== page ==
Your motivation is to get a handle on your health now and for the long term! The risks for certain cancers, if you have celiac, are much, much higher if you aren’t strictly gluten free.
The good news is that the risks for these cancers normalize to the same risk as the rest of the population, that doesn’t have celiac, within 5 years of being strictly gluten free!
You have the power to strengthen your gut and potentially avoid more health issues. I wish I could say this worked out for everyone, but it doesn’t. However, you increase your chances of health by being diagnosed early and being strict with your diet.
I am not a medical professional. Always discuss your medical issues with your doctor and do your own research. The information I am sharing is from 14 years of experience in having diagnosed celiac disease, talking to other celiac patients, reading, talking to medical professionals and from conferences and workshops I have attended.
The recommendation is that all newly diagnosed celiac patients get a dexa-scan. This gives you a baseline that can be referred to from time to time to see how your bones are doing. Osteoporosis and osteopenia are complications of celiac disease.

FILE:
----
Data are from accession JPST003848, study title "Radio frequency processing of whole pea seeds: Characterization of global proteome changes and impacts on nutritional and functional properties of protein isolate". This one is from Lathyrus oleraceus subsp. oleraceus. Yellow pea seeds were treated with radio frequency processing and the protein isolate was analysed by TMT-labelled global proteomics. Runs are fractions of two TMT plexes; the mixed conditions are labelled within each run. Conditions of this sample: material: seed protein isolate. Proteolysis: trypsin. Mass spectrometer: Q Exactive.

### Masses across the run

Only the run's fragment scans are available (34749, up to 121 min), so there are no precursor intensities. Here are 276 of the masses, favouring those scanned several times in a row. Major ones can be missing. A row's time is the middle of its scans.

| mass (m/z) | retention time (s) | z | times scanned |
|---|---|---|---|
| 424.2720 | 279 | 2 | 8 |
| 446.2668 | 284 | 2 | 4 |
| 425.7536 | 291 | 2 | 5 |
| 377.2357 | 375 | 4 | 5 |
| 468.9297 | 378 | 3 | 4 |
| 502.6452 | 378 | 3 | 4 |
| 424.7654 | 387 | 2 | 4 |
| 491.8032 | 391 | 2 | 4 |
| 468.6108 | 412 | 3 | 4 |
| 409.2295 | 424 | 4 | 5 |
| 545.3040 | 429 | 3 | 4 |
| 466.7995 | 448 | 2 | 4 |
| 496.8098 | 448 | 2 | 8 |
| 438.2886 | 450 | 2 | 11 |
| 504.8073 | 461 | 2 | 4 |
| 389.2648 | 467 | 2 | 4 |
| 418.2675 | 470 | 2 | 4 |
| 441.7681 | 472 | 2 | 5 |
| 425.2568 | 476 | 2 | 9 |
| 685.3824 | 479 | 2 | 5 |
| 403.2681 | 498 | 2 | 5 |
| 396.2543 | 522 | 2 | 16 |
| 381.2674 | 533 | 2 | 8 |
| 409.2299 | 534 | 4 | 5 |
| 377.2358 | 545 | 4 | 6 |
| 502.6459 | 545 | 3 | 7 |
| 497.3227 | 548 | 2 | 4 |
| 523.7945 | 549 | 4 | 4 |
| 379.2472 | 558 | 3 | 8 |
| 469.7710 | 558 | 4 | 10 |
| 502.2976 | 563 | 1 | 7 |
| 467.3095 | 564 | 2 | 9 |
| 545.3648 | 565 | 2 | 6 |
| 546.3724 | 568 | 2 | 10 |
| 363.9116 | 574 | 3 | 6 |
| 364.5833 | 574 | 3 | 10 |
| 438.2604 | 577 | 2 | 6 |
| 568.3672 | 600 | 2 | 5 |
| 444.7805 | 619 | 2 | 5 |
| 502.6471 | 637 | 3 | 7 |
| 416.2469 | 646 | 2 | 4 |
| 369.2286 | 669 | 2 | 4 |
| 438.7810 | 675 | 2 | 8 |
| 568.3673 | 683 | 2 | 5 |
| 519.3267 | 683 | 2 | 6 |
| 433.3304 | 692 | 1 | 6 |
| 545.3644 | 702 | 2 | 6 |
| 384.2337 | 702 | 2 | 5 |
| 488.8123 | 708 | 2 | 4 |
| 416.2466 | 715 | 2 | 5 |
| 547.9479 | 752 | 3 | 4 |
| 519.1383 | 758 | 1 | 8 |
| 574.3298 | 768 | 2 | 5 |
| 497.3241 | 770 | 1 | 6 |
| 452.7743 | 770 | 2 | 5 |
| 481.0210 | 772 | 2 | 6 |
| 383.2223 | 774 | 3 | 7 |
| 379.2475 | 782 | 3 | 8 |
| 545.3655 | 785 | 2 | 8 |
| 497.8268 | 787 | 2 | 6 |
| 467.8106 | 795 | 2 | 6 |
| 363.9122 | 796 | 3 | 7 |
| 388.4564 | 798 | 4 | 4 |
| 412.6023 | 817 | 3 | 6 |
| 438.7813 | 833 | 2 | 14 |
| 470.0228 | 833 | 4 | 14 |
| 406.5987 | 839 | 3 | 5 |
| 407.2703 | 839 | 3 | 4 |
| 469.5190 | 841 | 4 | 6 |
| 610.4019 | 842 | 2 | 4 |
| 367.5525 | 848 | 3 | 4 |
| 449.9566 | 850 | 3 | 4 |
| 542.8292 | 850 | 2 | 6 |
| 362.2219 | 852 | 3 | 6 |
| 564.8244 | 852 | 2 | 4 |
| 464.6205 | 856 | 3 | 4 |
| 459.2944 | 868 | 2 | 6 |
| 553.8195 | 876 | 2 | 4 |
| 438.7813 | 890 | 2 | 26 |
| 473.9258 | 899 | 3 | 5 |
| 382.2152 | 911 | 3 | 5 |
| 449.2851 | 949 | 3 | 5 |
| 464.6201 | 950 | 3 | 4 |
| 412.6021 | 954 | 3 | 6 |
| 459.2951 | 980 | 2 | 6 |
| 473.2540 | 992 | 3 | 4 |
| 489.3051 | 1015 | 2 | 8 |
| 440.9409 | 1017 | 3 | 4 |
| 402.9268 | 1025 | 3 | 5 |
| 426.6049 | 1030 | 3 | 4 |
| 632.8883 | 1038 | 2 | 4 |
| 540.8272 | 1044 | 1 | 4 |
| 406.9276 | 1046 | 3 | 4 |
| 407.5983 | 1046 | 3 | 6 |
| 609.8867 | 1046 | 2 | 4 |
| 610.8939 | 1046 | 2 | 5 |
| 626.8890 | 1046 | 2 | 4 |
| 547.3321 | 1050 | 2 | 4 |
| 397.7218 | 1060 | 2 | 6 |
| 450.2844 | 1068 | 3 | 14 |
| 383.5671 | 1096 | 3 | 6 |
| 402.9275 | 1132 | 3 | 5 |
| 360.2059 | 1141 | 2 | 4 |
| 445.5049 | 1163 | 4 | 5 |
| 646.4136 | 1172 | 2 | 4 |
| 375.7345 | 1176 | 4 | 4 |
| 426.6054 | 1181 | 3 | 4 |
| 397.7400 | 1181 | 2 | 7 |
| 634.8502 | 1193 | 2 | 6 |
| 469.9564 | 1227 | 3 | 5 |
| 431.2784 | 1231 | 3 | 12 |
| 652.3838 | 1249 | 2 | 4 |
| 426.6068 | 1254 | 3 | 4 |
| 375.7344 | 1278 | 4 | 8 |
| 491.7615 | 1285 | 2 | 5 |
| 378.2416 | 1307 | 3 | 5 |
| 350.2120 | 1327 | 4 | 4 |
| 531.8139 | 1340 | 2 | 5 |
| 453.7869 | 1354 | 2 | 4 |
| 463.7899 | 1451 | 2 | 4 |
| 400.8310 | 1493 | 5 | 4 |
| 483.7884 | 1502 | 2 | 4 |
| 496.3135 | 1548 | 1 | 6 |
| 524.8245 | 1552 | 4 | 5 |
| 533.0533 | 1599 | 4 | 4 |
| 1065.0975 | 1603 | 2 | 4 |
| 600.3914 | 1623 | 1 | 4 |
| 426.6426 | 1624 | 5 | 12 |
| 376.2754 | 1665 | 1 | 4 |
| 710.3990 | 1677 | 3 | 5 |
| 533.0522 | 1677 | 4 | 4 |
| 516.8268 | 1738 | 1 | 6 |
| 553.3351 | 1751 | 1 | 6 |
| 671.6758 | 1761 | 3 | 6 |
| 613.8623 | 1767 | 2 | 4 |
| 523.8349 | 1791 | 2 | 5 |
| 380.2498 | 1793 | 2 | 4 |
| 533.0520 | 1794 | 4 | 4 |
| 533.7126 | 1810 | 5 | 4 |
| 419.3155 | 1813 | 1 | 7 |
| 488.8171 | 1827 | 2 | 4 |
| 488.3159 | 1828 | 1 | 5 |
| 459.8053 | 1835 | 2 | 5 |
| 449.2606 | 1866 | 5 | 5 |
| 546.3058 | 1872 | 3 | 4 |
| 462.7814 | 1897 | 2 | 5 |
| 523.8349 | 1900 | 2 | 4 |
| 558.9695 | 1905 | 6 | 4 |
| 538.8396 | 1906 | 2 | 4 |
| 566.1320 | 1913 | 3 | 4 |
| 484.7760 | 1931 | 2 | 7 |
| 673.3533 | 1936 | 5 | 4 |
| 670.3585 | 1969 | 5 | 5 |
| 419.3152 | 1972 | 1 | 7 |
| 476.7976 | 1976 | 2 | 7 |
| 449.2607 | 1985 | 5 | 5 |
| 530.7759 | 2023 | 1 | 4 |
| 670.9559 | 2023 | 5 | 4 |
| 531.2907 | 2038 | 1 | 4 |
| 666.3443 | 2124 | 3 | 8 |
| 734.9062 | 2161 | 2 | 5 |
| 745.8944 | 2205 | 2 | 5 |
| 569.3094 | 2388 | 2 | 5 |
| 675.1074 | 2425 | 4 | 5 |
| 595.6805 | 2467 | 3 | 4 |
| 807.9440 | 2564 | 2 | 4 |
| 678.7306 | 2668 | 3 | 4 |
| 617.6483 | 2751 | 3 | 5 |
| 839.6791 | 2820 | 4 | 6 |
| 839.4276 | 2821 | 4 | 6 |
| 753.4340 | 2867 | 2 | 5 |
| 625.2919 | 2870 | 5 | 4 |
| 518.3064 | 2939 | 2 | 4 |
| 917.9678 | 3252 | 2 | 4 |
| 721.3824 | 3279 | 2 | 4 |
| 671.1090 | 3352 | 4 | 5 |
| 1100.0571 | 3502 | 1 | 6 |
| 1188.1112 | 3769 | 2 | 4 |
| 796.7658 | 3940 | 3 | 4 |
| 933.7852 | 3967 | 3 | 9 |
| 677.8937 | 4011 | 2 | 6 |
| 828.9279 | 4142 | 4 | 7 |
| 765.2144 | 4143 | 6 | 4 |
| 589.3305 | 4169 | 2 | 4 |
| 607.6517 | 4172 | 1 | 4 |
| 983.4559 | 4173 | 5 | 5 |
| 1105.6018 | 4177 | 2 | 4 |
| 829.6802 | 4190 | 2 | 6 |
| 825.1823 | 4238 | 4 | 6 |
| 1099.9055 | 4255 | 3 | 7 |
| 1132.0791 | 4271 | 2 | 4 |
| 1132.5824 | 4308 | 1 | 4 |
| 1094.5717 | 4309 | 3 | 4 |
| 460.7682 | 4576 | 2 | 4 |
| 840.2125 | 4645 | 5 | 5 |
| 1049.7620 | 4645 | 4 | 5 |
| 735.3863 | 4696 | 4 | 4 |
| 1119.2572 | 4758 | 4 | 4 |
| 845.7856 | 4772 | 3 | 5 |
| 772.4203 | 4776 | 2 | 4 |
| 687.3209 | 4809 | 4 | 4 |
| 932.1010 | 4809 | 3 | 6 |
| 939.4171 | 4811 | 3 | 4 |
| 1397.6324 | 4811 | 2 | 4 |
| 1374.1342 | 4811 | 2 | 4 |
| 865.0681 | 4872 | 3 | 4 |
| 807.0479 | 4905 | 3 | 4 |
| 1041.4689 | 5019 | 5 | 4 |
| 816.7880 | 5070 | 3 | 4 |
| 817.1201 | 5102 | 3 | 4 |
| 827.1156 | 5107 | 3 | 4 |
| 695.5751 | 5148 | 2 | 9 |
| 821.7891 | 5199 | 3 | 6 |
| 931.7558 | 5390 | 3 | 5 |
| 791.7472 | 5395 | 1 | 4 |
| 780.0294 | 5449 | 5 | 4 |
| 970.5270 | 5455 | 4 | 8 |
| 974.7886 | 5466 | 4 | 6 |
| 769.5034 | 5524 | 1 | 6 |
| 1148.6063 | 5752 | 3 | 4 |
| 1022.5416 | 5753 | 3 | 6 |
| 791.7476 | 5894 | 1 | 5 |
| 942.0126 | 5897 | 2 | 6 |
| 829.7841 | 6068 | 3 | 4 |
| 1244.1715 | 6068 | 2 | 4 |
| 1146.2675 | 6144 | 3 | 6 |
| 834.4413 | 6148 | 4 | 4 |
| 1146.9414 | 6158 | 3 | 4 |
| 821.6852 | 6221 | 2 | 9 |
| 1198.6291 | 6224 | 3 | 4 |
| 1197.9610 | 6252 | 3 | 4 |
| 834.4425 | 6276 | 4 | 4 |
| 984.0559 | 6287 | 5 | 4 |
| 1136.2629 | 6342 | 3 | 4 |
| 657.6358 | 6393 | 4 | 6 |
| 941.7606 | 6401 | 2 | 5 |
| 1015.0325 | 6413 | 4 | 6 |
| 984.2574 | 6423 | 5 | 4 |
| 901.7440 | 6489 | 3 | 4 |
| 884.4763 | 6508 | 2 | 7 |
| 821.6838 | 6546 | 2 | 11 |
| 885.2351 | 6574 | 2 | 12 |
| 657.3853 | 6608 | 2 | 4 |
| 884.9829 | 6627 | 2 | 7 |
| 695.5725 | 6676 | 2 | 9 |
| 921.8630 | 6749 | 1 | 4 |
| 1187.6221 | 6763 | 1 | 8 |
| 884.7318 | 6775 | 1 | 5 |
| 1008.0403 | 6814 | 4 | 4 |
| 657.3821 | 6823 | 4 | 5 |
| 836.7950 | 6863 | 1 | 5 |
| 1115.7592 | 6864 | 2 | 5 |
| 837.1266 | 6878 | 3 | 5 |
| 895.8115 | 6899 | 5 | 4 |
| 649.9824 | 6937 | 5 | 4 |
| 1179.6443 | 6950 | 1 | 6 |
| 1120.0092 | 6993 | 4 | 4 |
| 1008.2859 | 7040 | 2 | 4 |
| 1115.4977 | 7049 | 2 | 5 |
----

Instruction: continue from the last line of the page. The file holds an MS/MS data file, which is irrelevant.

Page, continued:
It is a good idea to find out where your vitamin and mineral levels are, since celiac causes malabsorption often you will be deficient in many areas. Vitamin D is often low in celiac patients. Being low in essential and even trace vitamins and minerals can lead to complications and other health issues.
Auto-immune thyroid diseases and diabetes often go hand in hand with celiac. Being checked regularly for these issues is also a good idea.
- It is typical to have a dexa-scan every 3-5 years to check on your bone health.
- If you are working with your doctor on your vitamin and mineral levels you should work out follow ups with your doctor
- Those who continue to have difficulties after going gluten free should have another blood test and possibly another biopsy. If follow up biopsies are necessary it should be after a year of strictly gluten free, unless there are severe issues.
- For most people with celiac, a follow up biopsy may not be needed for another 5 or so years.
- Get checked for auto-immune thyroid diseases and diabetes (they can show up at anytime and often go along with celiac)